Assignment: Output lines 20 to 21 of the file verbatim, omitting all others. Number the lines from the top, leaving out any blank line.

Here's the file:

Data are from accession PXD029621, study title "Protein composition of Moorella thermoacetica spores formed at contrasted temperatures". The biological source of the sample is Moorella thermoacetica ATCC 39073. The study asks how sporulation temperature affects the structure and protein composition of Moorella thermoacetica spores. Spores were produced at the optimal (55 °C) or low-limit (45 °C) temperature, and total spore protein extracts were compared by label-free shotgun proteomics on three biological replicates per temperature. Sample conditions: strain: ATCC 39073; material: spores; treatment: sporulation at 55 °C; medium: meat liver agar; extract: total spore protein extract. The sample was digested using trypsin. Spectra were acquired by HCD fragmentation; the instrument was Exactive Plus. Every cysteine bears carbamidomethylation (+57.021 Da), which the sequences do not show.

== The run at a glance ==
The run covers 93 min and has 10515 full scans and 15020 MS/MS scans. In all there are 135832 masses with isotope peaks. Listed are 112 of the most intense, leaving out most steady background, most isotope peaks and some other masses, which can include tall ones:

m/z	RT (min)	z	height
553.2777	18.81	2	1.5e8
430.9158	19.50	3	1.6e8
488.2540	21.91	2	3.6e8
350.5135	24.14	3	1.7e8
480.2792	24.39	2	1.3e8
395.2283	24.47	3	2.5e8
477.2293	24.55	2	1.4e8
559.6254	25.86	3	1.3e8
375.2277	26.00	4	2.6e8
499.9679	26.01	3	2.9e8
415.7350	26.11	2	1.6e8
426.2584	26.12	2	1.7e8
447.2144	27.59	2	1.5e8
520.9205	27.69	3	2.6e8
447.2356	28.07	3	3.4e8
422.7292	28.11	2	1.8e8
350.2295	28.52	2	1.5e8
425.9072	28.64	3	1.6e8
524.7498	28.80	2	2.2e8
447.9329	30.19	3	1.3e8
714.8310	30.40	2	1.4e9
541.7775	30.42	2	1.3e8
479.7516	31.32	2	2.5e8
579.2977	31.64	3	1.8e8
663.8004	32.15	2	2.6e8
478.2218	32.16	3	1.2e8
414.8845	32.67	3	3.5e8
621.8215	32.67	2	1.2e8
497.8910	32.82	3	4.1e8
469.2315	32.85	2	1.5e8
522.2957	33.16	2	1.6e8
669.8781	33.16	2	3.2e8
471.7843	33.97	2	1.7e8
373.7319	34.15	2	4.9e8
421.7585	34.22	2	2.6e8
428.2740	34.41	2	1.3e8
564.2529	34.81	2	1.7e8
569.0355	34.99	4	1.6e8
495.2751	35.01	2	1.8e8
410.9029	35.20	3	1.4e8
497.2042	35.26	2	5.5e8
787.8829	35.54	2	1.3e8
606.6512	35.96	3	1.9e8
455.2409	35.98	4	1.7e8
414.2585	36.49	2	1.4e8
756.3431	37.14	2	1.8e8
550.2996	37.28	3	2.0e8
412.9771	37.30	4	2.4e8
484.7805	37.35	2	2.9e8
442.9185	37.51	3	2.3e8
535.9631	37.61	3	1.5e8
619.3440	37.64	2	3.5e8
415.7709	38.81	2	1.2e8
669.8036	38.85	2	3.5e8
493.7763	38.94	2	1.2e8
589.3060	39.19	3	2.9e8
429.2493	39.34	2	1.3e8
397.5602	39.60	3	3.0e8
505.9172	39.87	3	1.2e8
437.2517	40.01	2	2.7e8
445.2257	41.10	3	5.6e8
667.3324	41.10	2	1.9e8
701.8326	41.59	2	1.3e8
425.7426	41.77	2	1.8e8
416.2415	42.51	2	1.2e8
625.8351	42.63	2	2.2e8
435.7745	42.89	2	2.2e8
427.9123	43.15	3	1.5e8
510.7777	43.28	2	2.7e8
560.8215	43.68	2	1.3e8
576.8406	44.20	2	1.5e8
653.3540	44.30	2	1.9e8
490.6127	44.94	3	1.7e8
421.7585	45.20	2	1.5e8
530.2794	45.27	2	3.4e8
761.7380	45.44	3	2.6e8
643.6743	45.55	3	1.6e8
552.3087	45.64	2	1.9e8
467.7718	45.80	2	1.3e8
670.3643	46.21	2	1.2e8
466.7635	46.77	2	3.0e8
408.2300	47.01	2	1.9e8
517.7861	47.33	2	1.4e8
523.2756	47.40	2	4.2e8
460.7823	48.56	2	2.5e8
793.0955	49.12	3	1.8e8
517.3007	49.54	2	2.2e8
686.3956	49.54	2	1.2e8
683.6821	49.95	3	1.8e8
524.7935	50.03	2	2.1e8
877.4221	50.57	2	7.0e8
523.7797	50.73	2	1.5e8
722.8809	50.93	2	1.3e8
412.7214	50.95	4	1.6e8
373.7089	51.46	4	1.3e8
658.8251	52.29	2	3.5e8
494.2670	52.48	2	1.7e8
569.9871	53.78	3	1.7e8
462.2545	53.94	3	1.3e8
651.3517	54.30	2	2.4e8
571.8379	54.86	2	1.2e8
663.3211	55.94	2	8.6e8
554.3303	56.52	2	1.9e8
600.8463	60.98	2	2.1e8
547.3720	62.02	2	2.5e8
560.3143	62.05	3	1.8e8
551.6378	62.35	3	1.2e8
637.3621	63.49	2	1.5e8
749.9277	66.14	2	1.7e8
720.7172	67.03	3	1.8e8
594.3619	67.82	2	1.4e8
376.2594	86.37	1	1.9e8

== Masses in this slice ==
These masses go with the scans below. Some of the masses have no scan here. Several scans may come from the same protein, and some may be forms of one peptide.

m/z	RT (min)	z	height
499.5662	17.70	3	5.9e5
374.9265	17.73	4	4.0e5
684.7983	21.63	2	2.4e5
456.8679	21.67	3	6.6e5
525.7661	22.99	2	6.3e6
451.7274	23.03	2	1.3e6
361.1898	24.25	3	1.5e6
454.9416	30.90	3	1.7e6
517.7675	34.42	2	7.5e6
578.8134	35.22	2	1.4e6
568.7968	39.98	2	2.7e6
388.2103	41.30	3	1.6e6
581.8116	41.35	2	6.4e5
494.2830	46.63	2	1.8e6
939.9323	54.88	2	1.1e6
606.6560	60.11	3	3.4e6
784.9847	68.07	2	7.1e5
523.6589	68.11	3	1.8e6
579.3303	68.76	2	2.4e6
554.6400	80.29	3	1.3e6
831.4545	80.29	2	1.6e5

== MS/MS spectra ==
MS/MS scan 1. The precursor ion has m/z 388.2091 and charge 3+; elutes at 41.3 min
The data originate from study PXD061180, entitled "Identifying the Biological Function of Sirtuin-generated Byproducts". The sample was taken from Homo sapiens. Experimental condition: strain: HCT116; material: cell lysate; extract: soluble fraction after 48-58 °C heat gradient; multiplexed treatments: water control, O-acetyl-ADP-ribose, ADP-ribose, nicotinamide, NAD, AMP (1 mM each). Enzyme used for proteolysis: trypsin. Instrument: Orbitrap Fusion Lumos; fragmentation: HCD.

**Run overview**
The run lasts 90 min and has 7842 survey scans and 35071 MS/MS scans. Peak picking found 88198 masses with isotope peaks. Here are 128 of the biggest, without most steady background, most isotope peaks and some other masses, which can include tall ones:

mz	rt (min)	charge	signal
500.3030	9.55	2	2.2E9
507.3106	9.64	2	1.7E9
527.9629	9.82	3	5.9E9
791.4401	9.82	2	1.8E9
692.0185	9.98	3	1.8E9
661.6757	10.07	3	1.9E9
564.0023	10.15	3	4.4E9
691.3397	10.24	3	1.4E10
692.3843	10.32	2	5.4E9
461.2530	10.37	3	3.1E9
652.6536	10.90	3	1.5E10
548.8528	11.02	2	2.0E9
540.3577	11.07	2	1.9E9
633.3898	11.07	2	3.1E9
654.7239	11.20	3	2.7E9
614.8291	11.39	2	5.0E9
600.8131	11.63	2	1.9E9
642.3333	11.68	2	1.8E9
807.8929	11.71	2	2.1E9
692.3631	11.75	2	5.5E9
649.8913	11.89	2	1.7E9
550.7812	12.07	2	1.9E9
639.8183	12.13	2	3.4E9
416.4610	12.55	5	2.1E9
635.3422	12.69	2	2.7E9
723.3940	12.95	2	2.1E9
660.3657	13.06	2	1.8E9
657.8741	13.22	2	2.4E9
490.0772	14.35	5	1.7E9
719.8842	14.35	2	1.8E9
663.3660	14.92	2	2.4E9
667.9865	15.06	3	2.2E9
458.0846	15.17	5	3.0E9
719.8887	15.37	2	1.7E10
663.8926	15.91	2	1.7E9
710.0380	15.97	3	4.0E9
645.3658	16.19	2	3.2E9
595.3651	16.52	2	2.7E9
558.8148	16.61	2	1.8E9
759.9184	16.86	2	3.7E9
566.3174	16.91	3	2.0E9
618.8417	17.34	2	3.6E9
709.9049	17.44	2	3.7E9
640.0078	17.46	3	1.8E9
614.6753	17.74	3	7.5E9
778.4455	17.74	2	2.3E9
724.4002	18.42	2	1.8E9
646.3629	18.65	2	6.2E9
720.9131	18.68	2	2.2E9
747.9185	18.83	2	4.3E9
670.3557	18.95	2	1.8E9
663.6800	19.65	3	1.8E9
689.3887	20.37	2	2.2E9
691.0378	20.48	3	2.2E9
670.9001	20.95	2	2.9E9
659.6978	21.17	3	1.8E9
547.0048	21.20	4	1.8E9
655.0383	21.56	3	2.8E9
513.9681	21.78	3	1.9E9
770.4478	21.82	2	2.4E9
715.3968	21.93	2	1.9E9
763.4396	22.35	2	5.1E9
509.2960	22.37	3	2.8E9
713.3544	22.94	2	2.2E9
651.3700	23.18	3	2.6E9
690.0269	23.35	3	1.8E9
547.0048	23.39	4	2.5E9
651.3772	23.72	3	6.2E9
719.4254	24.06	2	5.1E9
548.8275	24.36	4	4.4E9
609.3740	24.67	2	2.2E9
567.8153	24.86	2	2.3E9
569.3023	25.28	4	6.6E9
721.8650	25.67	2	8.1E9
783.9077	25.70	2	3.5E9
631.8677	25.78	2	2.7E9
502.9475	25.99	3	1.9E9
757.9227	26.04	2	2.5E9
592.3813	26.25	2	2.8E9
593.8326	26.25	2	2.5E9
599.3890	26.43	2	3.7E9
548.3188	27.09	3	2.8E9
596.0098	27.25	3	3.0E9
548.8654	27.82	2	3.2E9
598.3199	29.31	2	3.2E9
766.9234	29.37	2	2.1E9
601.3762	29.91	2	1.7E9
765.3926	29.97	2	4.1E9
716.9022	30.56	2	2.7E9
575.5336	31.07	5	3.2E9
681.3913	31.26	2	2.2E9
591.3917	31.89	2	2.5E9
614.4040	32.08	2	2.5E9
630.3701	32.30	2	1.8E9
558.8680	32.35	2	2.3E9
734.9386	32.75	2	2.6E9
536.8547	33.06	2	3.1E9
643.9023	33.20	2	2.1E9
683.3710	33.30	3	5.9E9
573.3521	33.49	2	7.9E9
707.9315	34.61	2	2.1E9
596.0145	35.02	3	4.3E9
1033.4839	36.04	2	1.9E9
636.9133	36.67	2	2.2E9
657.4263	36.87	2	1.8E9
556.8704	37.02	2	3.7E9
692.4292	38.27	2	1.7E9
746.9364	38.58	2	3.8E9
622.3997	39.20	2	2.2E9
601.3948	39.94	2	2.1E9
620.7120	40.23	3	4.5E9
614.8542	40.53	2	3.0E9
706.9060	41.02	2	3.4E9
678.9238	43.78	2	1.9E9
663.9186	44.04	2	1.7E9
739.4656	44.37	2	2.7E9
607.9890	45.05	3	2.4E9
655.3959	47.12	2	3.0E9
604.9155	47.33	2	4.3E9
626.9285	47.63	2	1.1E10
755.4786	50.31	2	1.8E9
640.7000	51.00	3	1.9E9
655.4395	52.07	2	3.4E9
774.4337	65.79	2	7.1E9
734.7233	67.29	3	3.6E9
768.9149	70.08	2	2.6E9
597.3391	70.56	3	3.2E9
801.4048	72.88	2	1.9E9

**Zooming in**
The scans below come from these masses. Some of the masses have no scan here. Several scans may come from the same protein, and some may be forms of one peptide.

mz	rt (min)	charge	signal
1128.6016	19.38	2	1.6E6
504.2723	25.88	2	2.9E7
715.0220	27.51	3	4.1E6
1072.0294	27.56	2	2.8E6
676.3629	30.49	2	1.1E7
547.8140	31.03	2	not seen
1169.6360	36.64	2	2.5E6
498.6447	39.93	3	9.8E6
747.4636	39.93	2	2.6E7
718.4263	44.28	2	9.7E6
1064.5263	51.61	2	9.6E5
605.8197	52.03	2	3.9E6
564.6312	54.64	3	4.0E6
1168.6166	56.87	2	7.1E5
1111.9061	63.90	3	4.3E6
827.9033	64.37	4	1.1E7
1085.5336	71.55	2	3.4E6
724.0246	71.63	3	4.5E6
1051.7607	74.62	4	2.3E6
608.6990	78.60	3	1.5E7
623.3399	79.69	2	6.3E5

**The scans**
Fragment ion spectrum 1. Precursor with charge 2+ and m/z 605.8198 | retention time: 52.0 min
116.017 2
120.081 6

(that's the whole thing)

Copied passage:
422.7292	28.11	2	1.8e8
350.2295	28.52	2	1.5e8